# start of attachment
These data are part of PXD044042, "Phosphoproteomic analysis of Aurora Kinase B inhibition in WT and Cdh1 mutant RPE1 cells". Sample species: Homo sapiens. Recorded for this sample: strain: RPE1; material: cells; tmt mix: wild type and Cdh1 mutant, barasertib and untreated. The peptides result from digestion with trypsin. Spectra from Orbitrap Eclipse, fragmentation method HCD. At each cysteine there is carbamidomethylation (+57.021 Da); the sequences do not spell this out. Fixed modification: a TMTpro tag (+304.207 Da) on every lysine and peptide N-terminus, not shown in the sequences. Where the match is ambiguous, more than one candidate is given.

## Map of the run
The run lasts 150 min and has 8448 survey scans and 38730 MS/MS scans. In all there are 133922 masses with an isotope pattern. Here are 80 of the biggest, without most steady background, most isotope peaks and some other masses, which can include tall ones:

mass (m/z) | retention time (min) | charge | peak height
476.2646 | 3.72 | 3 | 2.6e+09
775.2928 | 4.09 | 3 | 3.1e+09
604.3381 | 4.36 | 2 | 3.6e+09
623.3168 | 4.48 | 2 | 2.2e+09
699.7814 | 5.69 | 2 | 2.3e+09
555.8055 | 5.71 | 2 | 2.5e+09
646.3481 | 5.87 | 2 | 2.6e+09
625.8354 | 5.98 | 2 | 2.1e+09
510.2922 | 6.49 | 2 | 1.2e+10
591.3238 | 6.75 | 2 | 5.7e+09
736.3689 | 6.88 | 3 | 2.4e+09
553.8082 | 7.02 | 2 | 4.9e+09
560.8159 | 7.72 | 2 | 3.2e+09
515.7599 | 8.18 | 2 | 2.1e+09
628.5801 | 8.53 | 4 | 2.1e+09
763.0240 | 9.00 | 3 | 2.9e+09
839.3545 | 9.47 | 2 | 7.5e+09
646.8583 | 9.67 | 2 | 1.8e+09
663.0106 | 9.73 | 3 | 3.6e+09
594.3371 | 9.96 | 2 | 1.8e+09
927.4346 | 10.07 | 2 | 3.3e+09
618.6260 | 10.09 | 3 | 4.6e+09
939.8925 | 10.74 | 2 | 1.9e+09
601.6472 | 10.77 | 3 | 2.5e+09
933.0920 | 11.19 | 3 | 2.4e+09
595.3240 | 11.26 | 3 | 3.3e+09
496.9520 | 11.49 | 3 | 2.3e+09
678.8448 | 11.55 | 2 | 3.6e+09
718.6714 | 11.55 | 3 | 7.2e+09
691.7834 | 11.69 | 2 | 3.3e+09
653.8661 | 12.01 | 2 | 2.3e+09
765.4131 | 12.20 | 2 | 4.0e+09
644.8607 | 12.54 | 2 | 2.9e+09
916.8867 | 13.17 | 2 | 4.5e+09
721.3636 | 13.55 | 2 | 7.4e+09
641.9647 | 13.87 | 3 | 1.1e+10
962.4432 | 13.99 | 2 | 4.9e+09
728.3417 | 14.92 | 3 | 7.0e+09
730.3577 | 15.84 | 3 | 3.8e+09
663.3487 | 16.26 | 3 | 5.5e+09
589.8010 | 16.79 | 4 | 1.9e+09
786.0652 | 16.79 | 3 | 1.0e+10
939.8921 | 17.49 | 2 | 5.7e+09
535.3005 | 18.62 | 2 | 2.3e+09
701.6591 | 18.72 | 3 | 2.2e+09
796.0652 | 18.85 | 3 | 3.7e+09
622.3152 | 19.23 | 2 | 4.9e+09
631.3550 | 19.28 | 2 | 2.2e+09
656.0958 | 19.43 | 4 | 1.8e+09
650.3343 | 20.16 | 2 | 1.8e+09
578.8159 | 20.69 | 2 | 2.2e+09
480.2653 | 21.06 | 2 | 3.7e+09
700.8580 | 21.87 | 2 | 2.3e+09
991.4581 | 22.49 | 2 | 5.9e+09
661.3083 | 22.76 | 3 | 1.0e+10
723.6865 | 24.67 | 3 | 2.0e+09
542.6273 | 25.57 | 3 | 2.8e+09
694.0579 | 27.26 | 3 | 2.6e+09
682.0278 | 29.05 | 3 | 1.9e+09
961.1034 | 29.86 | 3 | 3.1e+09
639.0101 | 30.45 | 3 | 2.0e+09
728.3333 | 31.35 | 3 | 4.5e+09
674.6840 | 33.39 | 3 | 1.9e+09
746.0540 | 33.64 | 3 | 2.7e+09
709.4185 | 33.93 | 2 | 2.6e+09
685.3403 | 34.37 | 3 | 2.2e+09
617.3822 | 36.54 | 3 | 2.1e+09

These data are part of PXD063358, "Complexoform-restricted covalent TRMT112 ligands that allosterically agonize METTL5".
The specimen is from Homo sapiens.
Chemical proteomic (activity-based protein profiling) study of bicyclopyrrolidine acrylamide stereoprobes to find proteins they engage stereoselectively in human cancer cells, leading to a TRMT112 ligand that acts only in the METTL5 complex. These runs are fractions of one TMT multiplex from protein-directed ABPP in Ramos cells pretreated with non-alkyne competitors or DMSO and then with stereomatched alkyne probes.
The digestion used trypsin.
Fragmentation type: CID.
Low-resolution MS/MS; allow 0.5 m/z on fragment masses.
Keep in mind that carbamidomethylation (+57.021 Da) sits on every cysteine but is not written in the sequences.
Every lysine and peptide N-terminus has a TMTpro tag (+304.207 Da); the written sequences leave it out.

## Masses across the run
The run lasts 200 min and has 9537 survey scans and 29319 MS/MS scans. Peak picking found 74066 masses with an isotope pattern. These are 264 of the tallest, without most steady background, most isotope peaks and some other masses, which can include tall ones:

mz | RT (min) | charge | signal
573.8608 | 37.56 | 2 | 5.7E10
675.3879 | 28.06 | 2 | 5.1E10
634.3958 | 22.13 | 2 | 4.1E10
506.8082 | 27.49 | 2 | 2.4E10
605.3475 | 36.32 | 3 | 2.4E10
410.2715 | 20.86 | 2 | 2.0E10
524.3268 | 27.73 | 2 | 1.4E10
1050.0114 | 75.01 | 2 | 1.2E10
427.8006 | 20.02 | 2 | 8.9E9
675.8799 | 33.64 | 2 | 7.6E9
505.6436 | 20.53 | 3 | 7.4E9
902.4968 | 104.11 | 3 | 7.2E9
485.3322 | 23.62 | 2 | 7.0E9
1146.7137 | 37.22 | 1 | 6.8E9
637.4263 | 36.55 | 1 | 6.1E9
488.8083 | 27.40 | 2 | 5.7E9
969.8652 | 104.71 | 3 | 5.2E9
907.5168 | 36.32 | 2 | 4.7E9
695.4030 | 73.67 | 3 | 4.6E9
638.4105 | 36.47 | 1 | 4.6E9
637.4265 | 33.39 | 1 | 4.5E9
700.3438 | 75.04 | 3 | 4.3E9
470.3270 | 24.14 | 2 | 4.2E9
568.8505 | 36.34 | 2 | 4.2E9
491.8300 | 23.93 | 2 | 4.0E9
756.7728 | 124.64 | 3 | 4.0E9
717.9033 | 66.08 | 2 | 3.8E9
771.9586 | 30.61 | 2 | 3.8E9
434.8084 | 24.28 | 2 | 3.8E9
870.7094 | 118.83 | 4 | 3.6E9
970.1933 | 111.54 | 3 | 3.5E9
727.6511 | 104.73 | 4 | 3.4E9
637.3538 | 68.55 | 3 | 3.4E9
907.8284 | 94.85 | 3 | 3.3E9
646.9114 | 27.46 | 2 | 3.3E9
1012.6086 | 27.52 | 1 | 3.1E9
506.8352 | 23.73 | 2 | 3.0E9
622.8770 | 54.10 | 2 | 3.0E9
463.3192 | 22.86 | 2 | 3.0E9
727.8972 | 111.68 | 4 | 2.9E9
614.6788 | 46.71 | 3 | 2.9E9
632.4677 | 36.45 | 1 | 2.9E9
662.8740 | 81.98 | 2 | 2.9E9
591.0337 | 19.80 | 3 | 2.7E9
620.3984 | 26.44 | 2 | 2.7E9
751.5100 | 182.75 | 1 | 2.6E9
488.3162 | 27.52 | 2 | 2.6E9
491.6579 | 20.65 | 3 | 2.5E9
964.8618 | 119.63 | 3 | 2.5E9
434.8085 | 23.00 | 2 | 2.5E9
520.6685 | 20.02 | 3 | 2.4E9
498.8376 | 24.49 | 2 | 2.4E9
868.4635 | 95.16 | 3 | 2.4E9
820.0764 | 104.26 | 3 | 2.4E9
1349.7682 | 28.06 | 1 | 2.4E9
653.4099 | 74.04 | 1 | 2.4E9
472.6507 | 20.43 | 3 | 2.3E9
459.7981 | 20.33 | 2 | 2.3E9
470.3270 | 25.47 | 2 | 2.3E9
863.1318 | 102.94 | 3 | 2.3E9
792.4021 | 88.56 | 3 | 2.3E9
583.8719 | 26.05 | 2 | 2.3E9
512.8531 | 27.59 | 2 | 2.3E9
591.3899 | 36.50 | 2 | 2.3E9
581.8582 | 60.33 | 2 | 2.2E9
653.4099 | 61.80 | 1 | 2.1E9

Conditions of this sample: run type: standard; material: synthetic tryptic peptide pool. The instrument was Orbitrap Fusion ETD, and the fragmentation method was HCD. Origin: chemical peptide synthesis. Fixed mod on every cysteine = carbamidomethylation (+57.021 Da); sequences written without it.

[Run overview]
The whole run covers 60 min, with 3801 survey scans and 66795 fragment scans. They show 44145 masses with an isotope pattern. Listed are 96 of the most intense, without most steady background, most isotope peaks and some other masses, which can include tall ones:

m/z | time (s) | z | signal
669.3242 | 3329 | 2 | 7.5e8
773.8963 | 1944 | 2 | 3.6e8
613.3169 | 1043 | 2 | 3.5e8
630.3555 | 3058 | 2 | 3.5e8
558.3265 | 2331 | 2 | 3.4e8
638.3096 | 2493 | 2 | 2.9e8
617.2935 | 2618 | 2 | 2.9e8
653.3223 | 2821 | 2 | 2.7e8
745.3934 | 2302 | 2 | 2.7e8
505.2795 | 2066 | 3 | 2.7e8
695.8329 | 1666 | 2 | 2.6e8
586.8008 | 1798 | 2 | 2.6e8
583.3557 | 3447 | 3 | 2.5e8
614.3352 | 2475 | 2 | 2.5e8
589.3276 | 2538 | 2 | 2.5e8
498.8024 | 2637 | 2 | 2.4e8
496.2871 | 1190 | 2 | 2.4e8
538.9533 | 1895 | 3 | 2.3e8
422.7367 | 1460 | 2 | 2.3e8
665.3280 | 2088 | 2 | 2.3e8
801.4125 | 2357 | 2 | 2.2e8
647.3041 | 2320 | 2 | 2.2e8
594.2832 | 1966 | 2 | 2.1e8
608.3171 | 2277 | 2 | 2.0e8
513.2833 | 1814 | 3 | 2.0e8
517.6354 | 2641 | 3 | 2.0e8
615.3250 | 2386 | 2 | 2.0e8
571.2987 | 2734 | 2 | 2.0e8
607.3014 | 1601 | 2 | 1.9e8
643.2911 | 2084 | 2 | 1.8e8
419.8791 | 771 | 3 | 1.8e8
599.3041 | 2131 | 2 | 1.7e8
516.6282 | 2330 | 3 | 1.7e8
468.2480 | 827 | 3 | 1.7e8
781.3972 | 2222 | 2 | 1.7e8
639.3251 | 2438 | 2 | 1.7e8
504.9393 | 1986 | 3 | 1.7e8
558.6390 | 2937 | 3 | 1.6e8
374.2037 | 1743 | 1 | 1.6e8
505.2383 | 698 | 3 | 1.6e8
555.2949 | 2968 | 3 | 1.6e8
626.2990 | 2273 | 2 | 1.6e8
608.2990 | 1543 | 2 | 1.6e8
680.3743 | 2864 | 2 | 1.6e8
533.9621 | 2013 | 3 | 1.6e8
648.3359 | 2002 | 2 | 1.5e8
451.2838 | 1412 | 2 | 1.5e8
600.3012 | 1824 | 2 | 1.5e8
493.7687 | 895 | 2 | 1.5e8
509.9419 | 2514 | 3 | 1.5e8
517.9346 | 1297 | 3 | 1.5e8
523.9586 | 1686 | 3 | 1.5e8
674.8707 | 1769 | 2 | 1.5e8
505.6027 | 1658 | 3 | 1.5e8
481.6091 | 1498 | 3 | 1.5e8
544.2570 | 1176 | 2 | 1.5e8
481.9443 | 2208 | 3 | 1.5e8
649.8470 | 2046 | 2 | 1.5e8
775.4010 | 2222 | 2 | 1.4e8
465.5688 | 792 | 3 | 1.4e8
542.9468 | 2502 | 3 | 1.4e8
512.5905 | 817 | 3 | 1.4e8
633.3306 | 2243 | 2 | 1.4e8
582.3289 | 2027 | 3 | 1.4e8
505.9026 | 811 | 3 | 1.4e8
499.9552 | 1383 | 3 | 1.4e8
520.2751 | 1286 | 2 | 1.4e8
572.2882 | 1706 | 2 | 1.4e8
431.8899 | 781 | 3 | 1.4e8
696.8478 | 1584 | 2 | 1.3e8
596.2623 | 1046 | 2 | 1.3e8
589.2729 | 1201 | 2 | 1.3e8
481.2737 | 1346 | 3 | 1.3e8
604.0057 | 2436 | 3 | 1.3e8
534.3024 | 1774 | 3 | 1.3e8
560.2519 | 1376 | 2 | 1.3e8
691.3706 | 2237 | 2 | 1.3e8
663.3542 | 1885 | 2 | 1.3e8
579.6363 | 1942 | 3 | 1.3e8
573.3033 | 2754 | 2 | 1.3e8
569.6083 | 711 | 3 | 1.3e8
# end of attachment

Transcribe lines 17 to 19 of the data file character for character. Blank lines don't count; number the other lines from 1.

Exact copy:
560.8159 | 7.72 | 2 | 3.2e+09
515.7599 | 8.18 | 2 | 2.1e+09
628.5801 | 8.53 | 4 | 2.1e+09